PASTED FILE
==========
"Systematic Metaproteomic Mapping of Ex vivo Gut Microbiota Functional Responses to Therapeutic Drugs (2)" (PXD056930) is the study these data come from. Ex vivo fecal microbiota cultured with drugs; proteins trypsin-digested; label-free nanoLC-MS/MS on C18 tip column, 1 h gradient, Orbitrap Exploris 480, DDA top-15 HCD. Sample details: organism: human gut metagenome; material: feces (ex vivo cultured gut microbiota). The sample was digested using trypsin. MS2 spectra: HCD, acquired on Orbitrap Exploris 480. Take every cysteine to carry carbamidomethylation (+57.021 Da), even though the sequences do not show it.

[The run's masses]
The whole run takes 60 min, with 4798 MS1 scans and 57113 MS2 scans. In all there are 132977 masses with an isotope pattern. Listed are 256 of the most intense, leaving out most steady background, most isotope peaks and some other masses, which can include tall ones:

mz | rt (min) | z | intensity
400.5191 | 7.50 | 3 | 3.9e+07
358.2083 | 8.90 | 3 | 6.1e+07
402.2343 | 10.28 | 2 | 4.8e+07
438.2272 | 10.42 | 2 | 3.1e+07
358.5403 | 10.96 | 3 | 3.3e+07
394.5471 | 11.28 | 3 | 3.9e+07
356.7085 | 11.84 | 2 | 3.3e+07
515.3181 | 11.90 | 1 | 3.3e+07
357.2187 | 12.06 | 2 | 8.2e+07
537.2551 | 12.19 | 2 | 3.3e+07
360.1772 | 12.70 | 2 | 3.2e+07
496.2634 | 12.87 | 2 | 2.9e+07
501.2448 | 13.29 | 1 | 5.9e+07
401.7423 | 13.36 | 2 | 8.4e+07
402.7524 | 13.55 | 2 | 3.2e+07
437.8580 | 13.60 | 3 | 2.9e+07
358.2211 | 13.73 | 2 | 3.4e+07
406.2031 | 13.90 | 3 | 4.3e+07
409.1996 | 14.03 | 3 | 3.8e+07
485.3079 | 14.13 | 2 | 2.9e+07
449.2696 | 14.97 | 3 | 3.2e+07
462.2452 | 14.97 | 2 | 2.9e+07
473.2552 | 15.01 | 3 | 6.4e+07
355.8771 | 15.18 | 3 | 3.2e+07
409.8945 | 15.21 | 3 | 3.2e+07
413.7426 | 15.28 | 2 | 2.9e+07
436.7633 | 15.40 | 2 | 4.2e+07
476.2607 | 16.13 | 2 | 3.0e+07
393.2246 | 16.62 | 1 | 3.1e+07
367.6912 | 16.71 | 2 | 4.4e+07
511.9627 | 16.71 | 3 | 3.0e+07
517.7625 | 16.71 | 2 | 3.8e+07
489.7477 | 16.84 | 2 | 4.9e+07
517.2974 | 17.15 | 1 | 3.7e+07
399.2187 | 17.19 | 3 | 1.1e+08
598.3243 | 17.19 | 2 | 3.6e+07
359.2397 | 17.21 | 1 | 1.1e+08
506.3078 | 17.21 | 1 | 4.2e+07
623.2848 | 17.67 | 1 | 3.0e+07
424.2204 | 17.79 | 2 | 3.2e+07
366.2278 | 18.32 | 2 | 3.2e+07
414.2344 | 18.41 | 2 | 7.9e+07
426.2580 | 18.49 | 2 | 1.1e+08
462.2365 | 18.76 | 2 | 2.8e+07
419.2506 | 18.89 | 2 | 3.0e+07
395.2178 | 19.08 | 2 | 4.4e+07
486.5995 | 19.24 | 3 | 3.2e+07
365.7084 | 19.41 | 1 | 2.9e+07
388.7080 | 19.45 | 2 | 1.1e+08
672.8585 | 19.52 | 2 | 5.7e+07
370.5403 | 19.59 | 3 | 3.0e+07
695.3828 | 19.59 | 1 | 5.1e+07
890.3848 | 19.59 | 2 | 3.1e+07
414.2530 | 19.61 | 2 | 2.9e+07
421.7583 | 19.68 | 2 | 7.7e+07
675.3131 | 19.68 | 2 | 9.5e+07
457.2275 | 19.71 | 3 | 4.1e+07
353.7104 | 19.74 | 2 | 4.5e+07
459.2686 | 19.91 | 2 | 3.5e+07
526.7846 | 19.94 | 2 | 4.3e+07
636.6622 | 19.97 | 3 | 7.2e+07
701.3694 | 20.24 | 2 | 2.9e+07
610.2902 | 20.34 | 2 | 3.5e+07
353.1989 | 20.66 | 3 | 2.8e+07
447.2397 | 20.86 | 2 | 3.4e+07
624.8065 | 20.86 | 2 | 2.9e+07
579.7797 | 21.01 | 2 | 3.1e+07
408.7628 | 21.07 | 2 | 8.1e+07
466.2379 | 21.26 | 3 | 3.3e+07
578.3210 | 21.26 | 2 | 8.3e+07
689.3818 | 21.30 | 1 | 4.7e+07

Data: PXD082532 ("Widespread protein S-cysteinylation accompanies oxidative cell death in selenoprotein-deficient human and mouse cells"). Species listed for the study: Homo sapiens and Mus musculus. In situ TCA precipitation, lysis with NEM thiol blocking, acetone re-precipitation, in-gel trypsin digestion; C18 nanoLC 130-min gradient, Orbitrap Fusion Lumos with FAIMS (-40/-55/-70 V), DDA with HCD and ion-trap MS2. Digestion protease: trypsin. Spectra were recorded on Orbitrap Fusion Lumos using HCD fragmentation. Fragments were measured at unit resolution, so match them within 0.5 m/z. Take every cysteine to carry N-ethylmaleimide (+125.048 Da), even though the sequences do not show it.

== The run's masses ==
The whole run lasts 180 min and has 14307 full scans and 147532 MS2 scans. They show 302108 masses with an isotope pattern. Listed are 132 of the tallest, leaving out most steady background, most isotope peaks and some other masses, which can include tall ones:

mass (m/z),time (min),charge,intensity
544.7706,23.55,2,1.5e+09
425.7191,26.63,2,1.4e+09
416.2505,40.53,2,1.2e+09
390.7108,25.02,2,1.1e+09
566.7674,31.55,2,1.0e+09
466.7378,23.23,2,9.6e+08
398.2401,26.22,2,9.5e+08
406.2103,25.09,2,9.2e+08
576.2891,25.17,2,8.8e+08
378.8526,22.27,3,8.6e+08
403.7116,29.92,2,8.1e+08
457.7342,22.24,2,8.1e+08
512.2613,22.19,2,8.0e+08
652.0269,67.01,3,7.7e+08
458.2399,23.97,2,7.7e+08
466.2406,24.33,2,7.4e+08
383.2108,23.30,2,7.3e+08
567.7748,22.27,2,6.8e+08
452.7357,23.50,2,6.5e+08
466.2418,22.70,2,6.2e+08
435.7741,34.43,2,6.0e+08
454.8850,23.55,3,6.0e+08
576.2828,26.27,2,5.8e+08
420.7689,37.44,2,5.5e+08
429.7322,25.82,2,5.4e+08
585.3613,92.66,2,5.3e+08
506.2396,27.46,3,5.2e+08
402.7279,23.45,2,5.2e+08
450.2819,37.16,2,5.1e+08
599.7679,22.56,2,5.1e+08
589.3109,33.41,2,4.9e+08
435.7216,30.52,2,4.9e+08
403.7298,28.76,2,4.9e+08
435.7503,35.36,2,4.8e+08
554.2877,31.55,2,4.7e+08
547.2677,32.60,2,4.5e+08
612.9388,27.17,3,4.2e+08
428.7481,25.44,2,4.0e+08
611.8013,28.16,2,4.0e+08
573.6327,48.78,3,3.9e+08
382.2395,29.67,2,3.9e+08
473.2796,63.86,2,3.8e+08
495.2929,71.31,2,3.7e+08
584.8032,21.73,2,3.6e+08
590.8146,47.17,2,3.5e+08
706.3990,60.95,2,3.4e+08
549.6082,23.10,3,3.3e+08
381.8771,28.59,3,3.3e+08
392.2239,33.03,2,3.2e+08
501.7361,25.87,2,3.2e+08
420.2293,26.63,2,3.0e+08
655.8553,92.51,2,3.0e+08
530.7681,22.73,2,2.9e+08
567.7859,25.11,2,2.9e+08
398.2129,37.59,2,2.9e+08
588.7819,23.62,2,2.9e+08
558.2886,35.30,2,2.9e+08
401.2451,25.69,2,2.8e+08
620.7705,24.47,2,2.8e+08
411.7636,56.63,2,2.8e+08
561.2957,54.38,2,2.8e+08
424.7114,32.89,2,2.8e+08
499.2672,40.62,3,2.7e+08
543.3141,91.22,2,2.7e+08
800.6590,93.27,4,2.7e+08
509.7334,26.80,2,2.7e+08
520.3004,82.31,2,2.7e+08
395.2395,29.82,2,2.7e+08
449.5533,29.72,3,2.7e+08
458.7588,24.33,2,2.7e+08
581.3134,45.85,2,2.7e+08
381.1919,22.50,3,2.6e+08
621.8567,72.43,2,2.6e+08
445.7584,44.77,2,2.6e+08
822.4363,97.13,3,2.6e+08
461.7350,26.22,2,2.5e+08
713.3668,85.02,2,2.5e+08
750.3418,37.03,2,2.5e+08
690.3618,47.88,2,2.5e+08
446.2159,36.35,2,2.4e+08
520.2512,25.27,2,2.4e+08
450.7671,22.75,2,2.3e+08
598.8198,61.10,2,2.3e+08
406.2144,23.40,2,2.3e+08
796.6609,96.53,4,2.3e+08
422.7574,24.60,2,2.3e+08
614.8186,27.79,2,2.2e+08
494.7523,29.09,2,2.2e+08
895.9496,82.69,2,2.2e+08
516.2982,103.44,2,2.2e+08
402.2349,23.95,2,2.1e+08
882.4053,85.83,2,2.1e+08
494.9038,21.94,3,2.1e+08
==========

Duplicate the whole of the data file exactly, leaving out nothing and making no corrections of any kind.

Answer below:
"Systematic Metaproteomic Mapping of Ex vivo Gut Microbiota Functional Responses to Therapeutic Drugs (2)" (PXD056930) is the study these data come from. Ex vivo fecal microbiota cultured with drugs; proteins trypsin-digested; label-free nanoLC-MS/MS on C18 tip column, 1 h gradient, Orbitrap Exploris 480, DDA top-15 HCD. Sample details: organism: human gut metagenome; material: feces (ex vivo cultured gut microbiota). The sample was digested using trypsin. MS2 spectra: HCD, acquired on Orbitrap Exploris 480. Take every cysteine to carry carbamidomethylation (+57.021 Da), even though the sequences do not show it.

[The run's masses]
The whole run takes 60 min, with 4798 MS1 scans and 57113 MS2 scans. In all there are 132977 masses with an isotope pattern. Listed are 256 of the most intense, leaving out most steady background, most isotope peaks and some other masses, which can include tall ones:

mz | rt (min) | z | intensity
400.5191 | 7.50 | 3 | 3.9e+07
358.2083 | 8.90 | 3 | 6.1e+07
402.2343 | 10.28 | 2 | 4.8e+07
438.2272 | 10.42 | 2 | 3.1e+07
358.5403 | 10.96 | 3 | 3.3e+07
394.5471 | 11.28 | 3 | 3.9e+07
356.7085 | 11.84 | 2 | 3.3e+07
515.3181 | 11.90 | 1 | 3.3e+07
357.2187 | 12.06 | 2 | 8.2e+07
537.2551 | 12.19 | 2 | 3.3e+07
360.1772 | 12.70 | 2 | 3.2e+07
496.2634 | 12.87 | 2 | 2.9e+07
501.2448 | 13.29 | 1 | 5.9e+07
401.7423 | 13.36 | 2 | 8.4e+07
402.7524 | 13.55 | 2 | 3.2e+07
437.8580 | 13.60 | 3 | 2.9e+07
358.2211 | 13.73 | 2 | 3.4e+07
406.2031 | 13.90 | 3 | 4.3e+07
409.1996 | 14.03 | 3 | 3.8e+07
485.3079 | 14.13 | 2 | 2.9e+07
449.2696 | 14.97 | 3 | 3.2e+07
462.2452 | 14.97 | 2 | 2.9e+07
473.2552 | 15.01 | 3 | 6.4e+07
355.8771 | 15.18 | 3 | 3.2e+07
409.8945 | 15.21 | 3 | 3.2e+07
413.7426 | 15.28 | 2 | 2.9e+07
436.7633 | 15.40 | 2 | 4.2e+07
476.2607 | 16.13 | 2 | 3.0e+07
393.2246 | 16.62 | 1 | 3.1e+07
367.6912 | 16.71 | 2 | 4.4e+07
511.9627 | 16.71 | 3 | 3.0e+07
517.7625 | 16.71 | 2 | 3.8e+07
489.7477 | 16.84 | 2 | 4.9e+07
517.2974 | 17.15 | 1 | 3.7e+07
399.2187 | 17.19 | 3 | 1.1e+08
598.3243 | 17.19 | 2 | 3.6e+07
359.2397 | 17.21 | 1 | 1.1e+08
506.3078 | 17.21 | 1 | 4.2e+07
623.2848 | 17.67 | 1 | 3.0e+07
424.2204 | 17.79 | 2 | 3.2e+07
366.2278 | 18.32 | 2 | 3.2e+07
414.2344 | 18.41 | 2 | 7.9e+07
426.2580 | 18.49 | 2 | 1.1e+08
462.2365 | 18.76 | 2 | 2.8e+07
419.2506 | 18.89 | 2 | 3.0e+07
395.2178 | 19.08 | 2 | 4.4e+07
486.5995 | 19.24 | 3 | 3.2e+07
365.7084 | 19.41 | 1 | 2.9e+07
388.7080 | 19.45 | 2 | 1.1e+08
672.8585 | 19.52 | 2 | 5.7e+07
370.5403 | 19.59 | 3 | 3.0e+07
695.3828 | 19.59 | 1 | 5.1e+07
890.3848 | 19.59 | 2 | 3.1e+07
414.2530 | 19.61 | 2 | 2.9e+07
421.7583 | 19.68 | 2 | 7.7e+07
675.3131 | 19.68 | 2 | 9.5e+07
457.2275 | 19.71 | 3 | 4.1e+07
353.7104 | 19.74 | 2 | 4.5e+07
459.2686 | 19.91 | 2 | 3.5e+07
526.7846 | 19.94 | 2 | 4.3e+07
636.6622 | 19.97 | 3 | 7.2e+07
701.3694 | 20.24 | 2 | 2.9e+07
610.2902 | 20.34 | 2 | 3.5e+07
353.1989 | 20.66 | 3 | 2.8e+07
447.2397 | 20.86 | 2 | 3.4e+07
624.8065 | 20.86 | 2 | 2.9e+07
579.7797 | 21.01 | 2 | 3.1e+07
408.7628 | 21.07 | 2 | 8.1e+07
466.2379 | 21.26 | 3 | 3.3e+07
578.3210 | 21.26 | 2 | 8.3e+07
689.3818 | 21.30 | 1 | 4.7e+07

Data: PXD082532 ("Widespread protein S-cysteinylation accompanies oxidative cell death in selenoprotein-deficient human and mouse cells"). Species listed for the study: Homo sapiens and Mus musculus. In situ TCA precipitation, lysis with NEM thiol blocking, acetone re-precipitation, in-gel trypsin digestion; C18 nanoLC 130-min gradient, Orbitrap Fusion Lumos with FAIMS (-40/-55/-70 V), DDA with HCD and ion-trap MS2. Digestion protease: trypsin. Spectra were recorded on Orbitrap Fusion Lumos using HCD fragmentation. Fragments were measured at unit resolution, so match them within 0.5 m/z. Take every cysteine to carry N-ethylmaleimide (+125.048 Da), even though the sequences do not show it.

== The run's masses ==
The whole run lasts 180 min and has 14307 full scans and 147532 MS2 scans. They show 302108 masses with an isotope pattern. Listed are 132 of the tallest, leaving out most steady background, most isotope peaks and some other masses, which can include tall ones:

mass (m/z),time (min),charge,intensity
544.7706,23.55,2,1.5e+09
425.7191,26.63,2,1.4e+09
416.2505,40.53,2,1.2e+09
390.7108,25.02,2,1.1e+09
566.7674,31.55,2,1.0e+09
466.7378,23.23,2,9.6e+08
398.2401,26.22,2,9.5e+08
406.2103,25.09,2,9.2e+08
576.2891,25.17,2,8.8e+08
378.8526,22.27,3,8.6e+08
403.7116,29.92,2,8.1e+08
457.7342,22.24,2,8.1e+08
512.2613,22.19,2,8.0e+08
652.0269,67.01,3,7.7e+08
458.2399,23.97,2,7.7e+08
466.2406,24.33,2,7.4e+08
383.2108,23.30,2,7.3e+08
567.7748,22.27,2,6.8e+08
452.7357,23.50,2,6.5e+08
466.2418,22.70,2,6.2e+08
435.7741,34.43,2,6.0e+08
454.8850,23.55,3,6.0e+08
576.2828,26.27,2,5.8e+08
420.7689,37.44,2,5.5e+08
429.7322,25.82,2,5.4e+08
585.3613,92.66,2,5.3e+08
506.2396,27.46,3,5.2e+08
402.7279,23.45,2,5.2e+08
450.2819,37.16,2,5.1e+08
599.7679,22.56,2,5.1e+08
589.3109,33.41,2,4.9e+08
435.7216,30.52,2,4.9e+08
403.7298,28.76,2,4.9e+08
435.7503,35.36,2,4.8e+08
554.2877,31.55,2,4.7e+08
547.2677,32.60,2,4.5e+08
612.9388,27.17,3,4.2e+08
428.7481,25.44,2,4.0e+08
611.8013,28.16,2,4.0e+08
573.6327,48.78,3,3.9e+08
382.2395,29.67,2,3.9e+08
473.2796,63.86,2,3.8e+08
495.2929,71.31,2,3.7e+08
584.8032,21.73,2,3.6e+08
590.8146,47.17,2,3.5e+08
706.3990,60.95,2,3.4e+08
549.6082,23.10,3,3.3e+08
381.8771,28.59,3,3.3e+08
392.2239,33.03,2,3.2e+08
501.7361,25.87,2,3.2e+08
420.2293,26.63,2,3.0e+08
655.8553,92.51,2,3.0e+08
530.7681,22.73,2,2.9e+08
567.7859,25.11,2,2.9e+08
398.2129,37.59,2,2.9e+08
588.7819,23.62,2,2.9e+08
558.2886,35.30,2,2.9e+08
401.2451,25.69,2,2.8e+08
620.7705,24.47,2,2.8e+08
411.7636,56.63,2,2.8e+08
561.2957,54.38,2,2.8e+08
424.7114,32.89,2,2.8e+08
499.2672,40.62,3,2.7e+08
543.3141,91.22,2,2.7e+08
800.6590,93.27,4,2.7e+08
509.7334,26.80,2,2.7e+08
520.3004,82.31,2,2.7e+08
395.2395,29.82,2,2.7e+08
449.5533,29.72,3,2.7e+08
458.7588,24.33,2,2.7e+08
581.3134,45.85,2,2.7e+08
381.1919,22.50,3,2.6e+08
621.8567,72.43,2,2.6e+08
445.7584,44.77,2,2.6e+08
822.4363,97.13,3,2.6e+08
461.7350,26.22,2,2.5e+08
713.3668,85.02,2,2.5e+08
750.3418,37.03,2,2.5e+08
690.3618,47.88,2,2.5e+08
446.2159,36.35,2,2.4e+08
520.2512,25.27,2,2.4e+08
450.7671,22.75,2,2.3e+08
598.8198,61.10,2,2.3e+08
406.2144,23.40,2,2.3e+08
796.6609,96.53,4,2.3e+08
422.7574,24.60,2,2.3e+08
614.8186,27.79,2,2.2e+08
494.7523,29.09,2,2.2e+08
895.9496,82.69,2,2.2e+08
516.2982,103.44,2,2.2e+08
402.2349,23.95,2,2.1e+08
882.4053,85.83,2,2.1e+08
494.9038,21.94,3,2.1e+08